Footprints on the Sands of Time1900
Footprints on the Sands of Time
At the end of the 19th century many Jews fled persecution in the Russian Empire and came to Glasgow. Charles Frank was one of these. He married Miriam Lipetz, and first settled in the Gorbals but moved to Dixon Avenue. Their daughter, Hannah Frank, was brought up there, declaring at an early age that she wanted to be an artist. She created distinctive black and white drawings, such as “Flight” reflecting her awareness of the fate of Jewish people (all 8,000 of the Jews in Vilkomer, her father’s home town in Lithuania, were massacred in 1941). She later produced sculptures and wrote poetry and said she wanted her art to “leave footprints on the sands of time”. She died in 2008 aged 100.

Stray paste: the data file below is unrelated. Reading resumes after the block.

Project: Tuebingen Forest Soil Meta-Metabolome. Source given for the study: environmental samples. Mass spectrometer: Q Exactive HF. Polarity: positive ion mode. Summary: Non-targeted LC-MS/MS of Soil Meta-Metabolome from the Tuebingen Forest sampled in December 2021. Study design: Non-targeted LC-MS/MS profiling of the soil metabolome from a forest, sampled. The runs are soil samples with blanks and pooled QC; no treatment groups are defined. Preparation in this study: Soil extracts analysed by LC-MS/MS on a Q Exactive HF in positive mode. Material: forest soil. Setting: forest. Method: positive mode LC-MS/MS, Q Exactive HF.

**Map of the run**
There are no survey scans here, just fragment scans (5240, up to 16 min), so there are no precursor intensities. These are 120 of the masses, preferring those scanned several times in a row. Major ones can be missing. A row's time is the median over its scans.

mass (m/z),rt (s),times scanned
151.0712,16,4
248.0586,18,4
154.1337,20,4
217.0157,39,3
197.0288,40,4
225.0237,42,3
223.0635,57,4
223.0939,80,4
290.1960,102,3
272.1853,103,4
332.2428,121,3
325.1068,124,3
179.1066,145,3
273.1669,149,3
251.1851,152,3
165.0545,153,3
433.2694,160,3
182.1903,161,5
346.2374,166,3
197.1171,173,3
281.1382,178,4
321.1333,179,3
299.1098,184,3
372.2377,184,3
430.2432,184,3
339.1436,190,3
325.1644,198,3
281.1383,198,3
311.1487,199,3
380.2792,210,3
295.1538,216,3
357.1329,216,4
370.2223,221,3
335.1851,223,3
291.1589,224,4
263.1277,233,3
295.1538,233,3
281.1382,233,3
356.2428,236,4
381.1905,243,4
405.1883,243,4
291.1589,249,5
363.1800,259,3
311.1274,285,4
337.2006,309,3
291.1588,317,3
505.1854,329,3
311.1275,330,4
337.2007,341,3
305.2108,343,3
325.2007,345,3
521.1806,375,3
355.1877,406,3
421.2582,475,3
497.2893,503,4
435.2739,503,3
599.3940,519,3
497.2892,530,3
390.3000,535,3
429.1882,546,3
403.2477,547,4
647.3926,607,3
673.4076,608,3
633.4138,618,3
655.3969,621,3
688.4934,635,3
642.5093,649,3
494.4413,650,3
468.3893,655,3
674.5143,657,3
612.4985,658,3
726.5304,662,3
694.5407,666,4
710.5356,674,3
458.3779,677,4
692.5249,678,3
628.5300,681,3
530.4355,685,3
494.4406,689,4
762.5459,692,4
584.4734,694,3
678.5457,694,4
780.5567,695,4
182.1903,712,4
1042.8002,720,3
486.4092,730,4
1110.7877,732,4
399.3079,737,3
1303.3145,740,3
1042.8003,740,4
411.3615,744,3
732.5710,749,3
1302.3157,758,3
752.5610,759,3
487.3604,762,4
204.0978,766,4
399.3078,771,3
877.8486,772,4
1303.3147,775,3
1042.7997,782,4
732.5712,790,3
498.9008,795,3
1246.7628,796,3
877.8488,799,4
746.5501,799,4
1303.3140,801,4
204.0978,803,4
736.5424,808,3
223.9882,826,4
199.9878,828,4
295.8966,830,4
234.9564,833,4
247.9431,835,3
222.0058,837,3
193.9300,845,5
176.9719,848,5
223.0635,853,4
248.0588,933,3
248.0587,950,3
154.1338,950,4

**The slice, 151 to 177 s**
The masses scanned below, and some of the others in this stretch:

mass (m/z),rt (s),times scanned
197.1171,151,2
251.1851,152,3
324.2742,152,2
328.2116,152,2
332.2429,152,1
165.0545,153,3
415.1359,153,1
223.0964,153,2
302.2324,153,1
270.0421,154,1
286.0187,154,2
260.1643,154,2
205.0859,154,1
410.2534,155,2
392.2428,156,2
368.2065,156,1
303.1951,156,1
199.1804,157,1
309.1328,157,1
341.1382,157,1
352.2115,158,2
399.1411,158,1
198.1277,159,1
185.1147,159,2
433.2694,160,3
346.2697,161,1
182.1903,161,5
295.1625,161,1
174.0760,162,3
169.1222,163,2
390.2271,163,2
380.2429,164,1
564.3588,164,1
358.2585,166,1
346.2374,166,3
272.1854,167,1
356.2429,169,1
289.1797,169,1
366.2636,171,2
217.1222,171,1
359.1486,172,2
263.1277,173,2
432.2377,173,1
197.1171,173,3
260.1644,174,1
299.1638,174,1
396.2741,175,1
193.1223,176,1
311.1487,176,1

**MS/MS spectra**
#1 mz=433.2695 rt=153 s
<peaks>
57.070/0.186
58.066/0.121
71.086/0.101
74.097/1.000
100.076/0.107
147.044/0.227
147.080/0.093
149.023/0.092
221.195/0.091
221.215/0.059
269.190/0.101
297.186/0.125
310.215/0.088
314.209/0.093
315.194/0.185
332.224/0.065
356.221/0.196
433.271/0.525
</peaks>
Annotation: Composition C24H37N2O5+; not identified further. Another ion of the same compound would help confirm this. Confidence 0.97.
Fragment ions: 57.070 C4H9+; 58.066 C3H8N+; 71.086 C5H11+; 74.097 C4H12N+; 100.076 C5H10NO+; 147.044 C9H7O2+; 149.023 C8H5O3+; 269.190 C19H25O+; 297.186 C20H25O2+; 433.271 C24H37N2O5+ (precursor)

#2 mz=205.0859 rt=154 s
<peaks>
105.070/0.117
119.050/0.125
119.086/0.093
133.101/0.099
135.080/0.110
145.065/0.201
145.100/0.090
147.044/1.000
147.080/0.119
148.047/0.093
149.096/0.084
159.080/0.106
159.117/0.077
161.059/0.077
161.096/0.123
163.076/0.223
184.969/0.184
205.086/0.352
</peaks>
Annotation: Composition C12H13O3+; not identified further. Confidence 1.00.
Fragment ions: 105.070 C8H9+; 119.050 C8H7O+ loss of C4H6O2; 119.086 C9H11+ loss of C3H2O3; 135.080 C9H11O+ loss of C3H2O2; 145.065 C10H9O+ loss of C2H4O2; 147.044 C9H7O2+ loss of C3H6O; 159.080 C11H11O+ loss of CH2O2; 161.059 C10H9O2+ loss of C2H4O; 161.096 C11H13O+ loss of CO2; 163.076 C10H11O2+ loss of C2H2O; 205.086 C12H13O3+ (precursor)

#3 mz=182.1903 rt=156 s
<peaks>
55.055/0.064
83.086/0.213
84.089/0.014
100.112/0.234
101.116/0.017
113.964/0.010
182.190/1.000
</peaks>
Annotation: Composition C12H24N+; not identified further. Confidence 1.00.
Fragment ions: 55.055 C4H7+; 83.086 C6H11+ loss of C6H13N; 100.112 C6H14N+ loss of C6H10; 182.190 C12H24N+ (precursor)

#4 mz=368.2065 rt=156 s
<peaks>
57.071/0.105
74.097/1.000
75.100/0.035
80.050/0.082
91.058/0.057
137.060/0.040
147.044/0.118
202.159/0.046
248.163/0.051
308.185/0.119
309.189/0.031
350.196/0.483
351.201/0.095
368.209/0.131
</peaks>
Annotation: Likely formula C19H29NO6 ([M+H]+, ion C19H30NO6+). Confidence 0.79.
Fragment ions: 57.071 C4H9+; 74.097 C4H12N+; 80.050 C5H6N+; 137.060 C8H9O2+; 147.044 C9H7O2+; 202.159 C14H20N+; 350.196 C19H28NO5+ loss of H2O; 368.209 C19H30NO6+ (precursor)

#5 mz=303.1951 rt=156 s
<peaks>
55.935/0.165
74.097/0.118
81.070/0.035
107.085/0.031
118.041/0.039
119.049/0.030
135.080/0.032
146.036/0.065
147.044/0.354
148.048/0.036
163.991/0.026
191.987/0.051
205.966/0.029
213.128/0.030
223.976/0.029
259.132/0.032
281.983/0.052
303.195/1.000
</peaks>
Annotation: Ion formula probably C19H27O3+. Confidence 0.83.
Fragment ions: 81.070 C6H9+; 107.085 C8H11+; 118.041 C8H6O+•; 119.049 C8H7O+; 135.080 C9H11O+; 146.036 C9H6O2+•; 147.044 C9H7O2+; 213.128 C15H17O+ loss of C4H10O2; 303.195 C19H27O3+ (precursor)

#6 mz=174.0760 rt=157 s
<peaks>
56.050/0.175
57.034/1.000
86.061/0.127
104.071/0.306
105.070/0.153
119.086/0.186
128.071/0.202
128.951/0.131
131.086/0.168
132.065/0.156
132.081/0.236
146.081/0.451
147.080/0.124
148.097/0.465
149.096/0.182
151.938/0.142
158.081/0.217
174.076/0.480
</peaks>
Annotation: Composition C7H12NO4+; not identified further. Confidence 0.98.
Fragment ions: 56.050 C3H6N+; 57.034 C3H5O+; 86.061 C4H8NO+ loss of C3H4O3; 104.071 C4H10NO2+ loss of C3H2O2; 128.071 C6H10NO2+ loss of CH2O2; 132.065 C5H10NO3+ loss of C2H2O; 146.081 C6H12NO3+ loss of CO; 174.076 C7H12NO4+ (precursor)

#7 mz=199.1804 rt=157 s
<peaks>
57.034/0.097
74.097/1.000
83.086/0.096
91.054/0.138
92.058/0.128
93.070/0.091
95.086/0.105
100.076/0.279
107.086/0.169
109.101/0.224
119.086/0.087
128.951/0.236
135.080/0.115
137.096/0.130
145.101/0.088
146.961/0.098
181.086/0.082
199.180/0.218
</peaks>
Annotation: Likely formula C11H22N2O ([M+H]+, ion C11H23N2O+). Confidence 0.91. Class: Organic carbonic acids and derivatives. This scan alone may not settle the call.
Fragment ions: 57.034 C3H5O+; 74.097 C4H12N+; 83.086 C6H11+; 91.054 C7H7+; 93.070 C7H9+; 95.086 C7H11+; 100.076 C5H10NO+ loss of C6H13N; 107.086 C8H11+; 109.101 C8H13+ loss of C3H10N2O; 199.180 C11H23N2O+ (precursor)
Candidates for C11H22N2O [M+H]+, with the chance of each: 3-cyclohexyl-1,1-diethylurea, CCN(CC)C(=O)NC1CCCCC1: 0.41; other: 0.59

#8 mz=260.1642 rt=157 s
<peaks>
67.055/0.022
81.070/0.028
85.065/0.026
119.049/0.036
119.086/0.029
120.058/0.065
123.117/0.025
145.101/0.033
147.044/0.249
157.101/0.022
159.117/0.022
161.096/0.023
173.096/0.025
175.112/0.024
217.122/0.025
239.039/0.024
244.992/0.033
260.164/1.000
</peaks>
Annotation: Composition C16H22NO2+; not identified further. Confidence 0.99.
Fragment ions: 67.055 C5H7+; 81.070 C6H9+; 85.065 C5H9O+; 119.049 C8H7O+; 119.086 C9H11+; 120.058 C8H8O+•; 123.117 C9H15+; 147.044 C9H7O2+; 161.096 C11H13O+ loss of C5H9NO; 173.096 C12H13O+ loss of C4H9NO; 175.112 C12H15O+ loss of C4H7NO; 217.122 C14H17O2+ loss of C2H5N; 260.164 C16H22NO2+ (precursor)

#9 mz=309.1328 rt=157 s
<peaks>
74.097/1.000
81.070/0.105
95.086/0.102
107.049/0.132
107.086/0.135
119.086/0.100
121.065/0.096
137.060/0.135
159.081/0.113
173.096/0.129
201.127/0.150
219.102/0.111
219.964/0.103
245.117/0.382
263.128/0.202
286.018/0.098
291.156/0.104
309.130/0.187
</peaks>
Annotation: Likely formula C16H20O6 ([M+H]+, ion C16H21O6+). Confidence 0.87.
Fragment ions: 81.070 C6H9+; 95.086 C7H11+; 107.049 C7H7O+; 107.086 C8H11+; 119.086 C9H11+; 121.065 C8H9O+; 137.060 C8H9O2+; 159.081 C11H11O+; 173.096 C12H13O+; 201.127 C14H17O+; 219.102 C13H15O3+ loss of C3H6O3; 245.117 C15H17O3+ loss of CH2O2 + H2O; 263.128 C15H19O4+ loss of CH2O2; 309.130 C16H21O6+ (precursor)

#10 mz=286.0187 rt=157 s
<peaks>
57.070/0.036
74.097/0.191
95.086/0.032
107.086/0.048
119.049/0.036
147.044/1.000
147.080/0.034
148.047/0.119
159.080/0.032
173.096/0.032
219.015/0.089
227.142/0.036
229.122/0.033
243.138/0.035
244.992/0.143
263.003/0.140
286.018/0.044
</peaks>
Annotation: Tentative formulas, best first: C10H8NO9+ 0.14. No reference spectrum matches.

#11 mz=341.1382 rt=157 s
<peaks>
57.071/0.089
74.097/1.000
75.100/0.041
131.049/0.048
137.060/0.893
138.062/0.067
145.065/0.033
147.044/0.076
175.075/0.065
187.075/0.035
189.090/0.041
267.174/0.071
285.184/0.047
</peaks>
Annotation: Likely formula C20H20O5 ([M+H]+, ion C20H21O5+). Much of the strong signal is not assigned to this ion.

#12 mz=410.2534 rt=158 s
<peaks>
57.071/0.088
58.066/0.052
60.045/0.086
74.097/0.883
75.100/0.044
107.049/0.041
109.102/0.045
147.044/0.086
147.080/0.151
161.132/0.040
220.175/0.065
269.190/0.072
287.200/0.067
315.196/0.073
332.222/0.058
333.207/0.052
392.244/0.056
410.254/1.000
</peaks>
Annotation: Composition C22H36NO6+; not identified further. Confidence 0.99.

Like Hannah Frank’s art the Jewish community of Govanhill has left footprints on the sands of time such as Langside synagogue, still used. But many are now just memories like Celia’s deli and Godfreys the kosher butcher in Allison Street, where there was also the office of the Glasgow Hebrew Burial Society.
Jews from Eastern Europe settled in Glasgow as hawkers, tailors and shopkeepers moving from Gorbals to Govanhill/Crosshill and then farther south reaching a population of 10,000 or so. They have also moved up the social scale leaving more footprints in the law, academia, business and the arts.